And the way we knew the state was coming in was because we always got a phone call from within the State Department that they were coming in, so we knew what day they were coming in, what time they would be there and what charts they wanted pulled. So we never failed an inspection. Although we were, I would say, the most unhealthy place to have a human body have to go through any sort of procedure.

The inspectors never asked too many questions. They were happy to look only at the patient charts the facility gave them to look at. When Abby Johnson asked Guillory if the inspectors ever asked to pull charts at random, or ask to see anything the facility workers didn’t present to them, Guillory said no, and explained why:

Because we always had the same state surveyors that came in. They became our friends. We would feed them lunch. We had social chitchat. We laughed. It was never, ever a question. Never.

Interestingly enough, when Guillory worked at Delta Clinic, it was owned by the same person who owned Kermit Gosnell’s Philadelphia facility. The owner was not put out of business after the filthy conditions at Gosnell’s facility were brought to light. He is still in the abortion business. Gosnell was arrested and convicted for killing babies that were born alive in his facility. Two women also died at Gosnell’s facility, and conditions there were so horrific that it was called “a baby charnel house” by the Grand Jury that investigated him.

Delta Clinic was shut down after a law was passed in Louisiana saying that abortion doctors could only do abortions if they had admitting privileges at a nearby hospital. Since none of Delta’s abortionists had such privileges, the facility was forced to stop doing abortions. The law was meant to protect women who needed to be admitted to the hospital due to complications. However, the Supreme Court declared such laws unconstitutional in Whole Woman’s Health v. Hellerstedt, which dealt with a law in Texas that also mandated admitting privileges for abortionists. When the Texas law was struck down, the Louisiana law was also declared invalid. And now, Delta is again free to do abortions.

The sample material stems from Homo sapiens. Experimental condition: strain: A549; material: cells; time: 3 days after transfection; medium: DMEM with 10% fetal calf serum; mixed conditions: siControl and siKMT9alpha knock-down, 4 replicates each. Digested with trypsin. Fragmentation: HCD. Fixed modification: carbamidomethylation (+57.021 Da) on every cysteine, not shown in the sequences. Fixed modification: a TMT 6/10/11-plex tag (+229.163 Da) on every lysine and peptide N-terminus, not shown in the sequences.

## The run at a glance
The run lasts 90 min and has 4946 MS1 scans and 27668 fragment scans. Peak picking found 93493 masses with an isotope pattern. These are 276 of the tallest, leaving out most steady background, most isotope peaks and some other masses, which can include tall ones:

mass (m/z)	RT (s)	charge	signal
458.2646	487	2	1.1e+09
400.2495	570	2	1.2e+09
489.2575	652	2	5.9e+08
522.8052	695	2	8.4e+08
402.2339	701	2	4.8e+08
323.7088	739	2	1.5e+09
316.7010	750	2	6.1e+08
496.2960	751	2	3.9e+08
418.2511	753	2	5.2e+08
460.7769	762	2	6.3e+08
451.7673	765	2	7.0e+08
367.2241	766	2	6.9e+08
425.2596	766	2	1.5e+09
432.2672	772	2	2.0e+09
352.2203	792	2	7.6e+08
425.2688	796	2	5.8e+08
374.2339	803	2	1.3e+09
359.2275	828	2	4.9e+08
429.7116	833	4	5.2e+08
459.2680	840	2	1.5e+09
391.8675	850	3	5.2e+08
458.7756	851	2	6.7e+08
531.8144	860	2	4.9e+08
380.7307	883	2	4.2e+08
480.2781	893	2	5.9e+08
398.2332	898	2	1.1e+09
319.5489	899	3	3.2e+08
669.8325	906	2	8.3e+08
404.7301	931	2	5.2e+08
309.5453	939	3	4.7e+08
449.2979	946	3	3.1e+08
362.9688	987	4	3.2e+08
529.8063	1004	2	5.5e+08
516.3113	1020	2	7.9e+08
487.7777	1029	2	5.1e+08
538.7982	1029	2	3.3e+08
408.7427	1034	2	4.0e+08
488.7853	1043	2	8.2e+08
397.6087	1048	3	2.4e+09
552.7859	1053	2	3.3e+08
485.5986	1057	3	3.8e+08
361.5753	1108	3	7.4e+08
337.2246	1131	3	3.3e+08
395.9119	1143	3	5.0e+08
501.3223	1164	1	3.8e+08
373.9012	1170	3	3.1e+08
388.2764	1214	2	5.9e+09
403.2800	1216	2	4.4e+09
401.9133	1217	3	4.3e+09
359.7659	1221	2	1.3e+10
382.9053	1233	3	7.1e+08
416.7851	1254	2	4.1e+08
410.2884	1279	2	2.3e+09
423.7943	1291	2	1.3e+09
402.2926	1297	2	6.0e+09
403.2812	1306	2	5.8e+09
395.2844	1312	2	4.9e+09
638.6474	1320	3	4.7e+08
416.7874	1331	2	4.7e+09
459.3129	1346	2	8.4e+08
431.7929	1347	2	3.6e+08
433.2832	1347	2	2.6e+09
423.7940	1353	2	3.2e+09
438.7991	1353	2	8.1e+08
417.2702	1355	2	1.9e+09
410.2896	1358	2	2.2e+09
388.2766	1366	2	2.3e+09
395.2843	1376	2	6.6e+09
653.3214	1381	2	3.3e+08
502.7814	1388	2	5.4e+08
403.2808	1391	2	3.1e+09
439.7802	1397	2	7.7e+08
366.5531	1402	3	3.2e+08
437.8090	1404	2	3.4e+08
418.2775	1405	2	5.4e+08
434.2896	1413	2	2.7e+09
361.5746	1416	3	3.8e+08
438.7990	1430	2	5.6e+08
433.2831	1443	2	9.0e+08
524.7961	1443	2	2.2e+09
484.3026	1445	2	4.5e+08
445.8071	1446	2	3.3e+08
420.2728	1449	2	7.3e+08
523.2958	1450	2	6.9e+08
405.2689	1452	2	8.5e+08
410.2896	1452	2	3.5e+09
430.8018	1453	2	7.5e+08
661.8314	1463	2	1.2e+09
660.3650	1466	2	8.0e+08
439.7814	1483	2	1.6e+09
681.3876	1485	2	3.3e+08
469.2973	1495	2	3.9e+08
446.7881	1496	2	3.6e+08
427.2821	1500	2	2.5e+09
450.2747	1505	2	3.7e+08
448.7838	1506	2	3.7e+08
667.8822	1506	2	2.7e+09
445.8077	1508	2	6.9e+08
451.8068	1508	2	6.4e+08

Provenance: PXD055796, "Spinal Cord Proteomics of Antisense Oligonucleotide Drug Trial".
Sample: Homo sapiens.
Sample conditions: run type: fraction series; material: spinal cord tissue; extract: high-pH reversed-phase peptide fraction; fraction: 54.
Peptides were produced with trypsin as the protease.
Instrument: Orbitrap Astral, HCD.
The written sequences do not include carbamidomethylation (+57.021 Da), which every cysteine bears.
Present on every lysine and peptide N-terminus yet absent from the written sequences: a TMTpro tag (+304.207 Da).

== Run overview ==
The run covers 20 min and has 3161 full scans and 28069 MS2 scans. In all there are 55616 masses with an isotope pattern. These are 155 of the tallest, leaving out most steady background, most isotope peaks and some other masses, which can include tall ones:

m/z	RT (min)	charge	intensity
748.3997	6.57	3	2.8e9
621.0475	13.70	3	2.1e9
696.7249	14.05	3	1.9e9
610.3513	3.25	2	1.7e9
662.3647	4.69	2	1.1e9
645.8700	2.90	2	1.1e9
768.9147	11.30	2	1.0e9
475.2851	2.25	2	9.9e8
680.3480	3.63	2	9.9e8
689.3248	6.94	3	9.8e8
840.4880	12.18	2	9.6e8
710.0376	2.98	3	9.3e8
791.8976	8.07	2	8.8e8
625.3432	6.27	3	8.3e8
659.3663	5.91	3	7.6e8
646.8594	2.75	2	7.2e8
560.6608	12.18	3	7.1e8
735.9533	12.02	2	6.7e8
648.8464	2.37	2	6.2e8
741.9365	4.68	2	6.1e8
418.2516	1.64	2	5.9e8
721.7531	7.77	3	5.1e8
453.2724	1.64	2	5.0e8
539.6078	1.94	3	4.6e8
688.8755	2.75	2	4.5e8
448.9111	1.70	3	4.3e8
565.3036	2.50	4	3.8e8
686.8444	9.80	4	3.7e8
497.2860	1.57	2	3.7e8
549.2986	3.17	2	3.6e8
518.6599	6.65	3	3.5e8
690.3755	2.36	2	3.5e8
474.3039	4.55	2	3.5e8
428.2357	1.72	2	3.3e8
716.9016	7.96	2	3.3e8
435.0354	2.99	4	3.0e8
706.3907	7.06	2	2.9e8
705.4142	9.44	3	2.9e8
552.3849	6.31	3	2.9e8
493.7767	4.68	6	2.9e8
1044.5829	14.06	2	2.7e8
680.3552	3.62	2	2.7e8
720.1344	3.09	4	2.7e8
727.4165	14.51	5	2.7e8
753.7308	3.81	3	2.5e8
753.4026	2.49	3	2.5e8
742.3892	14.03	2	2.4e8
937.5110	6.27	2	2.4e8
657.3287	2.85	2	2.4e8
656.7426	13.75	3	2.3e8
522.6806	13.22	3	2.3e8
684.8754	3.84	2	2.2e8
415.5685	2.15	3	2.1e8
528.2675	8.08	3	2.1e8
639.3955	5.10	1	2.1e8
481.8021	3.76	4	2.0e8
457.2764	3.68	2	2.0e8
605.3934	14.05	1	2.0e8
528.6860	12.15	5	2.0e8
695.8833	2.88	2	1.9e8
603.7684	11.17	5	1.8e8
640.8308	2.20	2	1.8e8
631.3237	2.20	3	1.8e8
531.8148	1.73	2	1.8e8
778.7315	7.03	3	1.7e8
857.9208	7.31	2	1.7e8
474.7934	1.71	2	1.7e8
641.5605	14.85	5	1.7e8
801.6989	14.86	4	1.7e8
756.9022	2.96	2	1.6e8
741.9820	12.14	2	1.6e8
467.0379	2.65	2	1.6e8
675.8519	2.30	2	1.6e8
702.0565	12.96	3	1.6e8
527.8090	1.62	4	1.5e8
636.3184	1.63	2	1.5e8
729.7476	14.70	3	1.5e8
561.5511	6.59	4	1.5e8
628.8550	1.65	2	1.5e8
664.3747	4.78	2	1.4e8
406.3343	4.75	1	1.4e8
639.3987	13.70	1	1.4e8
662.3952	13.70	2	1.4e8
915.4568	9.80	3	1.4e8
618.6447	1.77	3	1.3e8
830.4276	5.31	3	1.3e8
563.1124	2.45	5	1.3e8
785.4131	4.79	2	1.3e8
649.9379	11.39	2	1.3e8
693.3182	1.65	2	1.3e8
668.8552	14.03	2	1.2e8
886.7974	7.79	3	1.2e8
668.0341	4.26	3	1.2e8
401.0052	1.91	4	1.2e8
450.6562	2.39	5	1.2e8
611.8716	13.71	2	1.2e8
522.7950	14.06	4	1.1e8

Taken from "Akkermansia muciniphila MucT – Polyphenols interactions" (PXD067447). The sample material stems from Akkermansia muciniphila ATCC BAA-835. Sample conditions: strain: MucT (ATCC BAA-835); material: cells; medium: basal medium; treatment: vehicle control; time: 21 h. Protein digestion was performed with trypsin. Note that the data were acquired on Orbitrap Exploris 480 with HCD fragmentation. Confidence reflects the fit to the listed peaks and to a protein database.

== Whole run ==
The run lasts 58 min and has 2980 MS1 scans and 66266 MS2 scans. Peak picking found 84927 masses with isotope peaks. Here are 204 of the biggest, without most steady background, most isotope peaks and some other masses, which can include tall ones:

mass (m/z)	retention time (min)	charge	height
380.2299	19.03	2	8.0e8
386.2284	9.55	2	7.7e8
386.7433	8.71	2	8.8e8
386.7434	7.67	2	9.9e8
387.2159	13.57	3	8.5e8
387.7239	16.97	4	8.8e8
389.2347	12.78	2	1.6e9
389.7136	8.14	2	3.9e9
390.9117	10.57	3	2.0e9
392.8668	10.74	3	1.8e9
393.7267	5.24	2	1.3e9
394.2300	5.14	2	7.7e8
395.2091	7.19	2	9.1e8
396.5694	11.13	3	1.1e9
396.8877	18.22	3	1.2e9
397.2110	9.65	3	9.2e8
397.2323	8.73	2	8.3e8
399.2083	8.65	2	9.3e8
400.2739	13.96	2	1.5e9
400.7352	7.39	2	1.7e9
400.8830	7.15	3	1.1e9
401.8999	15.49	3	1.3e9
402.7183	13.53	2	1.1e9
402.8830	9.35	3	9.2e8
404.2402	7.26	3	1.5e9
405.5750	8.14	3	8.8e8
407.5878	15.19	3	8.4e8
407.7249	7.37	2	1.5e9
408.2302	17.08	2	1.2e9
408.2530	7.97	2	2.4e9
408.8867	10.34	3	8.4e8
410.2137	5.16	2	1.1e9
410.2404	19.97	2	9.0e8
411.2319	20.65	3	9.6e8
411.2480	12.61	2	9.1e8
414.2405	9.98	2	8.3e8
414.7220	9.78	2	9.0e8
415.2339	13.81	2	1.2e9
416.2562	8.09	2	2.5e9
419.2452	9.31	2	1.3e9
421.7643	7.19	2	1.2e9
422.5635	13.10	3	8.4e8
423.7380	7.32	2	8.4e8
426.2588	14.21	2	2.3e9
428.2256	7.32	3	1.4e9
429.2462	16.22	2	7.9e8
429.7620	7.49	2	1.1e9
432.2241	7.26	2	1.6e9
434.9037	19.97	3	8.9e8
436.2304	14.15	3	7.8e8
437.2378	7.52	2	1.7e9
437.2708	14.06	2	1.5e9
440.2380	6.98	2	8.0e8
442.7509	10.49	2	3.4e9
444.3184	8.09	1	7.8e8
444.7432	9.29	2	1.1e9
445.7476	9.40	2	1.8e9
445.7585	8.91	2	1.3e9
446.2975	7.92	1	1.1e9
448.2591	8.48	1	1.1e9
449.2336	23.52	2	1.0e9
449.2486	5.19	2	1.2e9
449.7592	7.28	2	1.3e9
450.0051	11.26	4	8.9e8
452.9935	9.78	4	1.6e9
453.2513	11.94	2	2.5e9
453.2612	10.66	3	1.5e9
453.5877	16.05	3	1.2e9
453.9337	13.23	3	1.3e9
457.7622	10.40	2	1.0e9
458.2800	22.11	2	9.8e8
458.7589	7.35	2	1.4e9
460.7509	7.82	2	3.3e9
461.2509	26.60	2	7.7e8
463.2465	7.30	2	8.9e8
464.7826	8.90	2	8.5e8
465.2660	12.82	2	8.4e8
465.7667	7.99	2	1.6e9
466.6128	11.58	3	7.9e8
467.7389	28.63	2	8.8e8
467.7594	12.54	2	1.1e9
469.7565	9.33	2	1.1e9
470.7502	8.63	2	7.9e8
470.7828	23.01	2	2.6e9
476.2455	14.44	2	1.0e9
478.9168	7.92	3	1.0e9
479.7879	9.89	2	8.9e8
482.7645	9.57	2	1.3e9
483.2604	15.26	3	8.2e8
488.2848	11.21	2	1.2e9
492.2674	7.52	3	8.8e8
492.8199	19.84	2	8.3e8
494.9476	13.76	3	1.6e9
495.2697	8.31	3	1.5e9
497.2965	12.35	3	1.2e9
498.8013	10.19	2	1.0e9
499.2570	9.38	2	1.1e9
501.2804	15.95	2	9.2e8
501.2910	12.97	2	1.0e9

Delta’s website says:

[A]bortion is one of the safest surgical procedures for women in the United States. Fewer than 0.5% of women obtaining abortions experience a complication, and the risk of death associated with abortion is about one-tenth that associated with childbirth.

But conveniently left out of this statement is the fact that women have died from abortion complications at Delta over the years. Ingar Weber died there in 1990. Sheila Hebert died after an abortion there in 1984. There have also been a number of lawsuits. In one case, a woman sued Delta Clinic because the abortionist lacerated her uterus and failed to remove one of her baby’s legs. Another woman was hospitalized for a week after her abortion and needed a blood transfusion. A third woman was forced to use a colonoscopy bag for eight months due to her botched abortion. One of Delta’s doctors, James Whitmore III, was stripped of his licence in 2002. He injured one woman so badly that she needed a hysterectomy after her abortion. The board also cited him for unsanitary practices, claiming he “used improperly sterilized equipment, reused single-use items, and let tissue float in the sterilizing solution.”

And that’s just at this one facility. Legal abortion still takes lives today — yes, even at Planned Parenthood — though you won’t hear their names on the news: Lakisha Wilson, Keisha Marie Atkins, Cree Irwin-Sheppard, Tonya Reaves, Christin Gilbert, Jennifer Morbelli, Karnamaya Mongar… and the list goes on.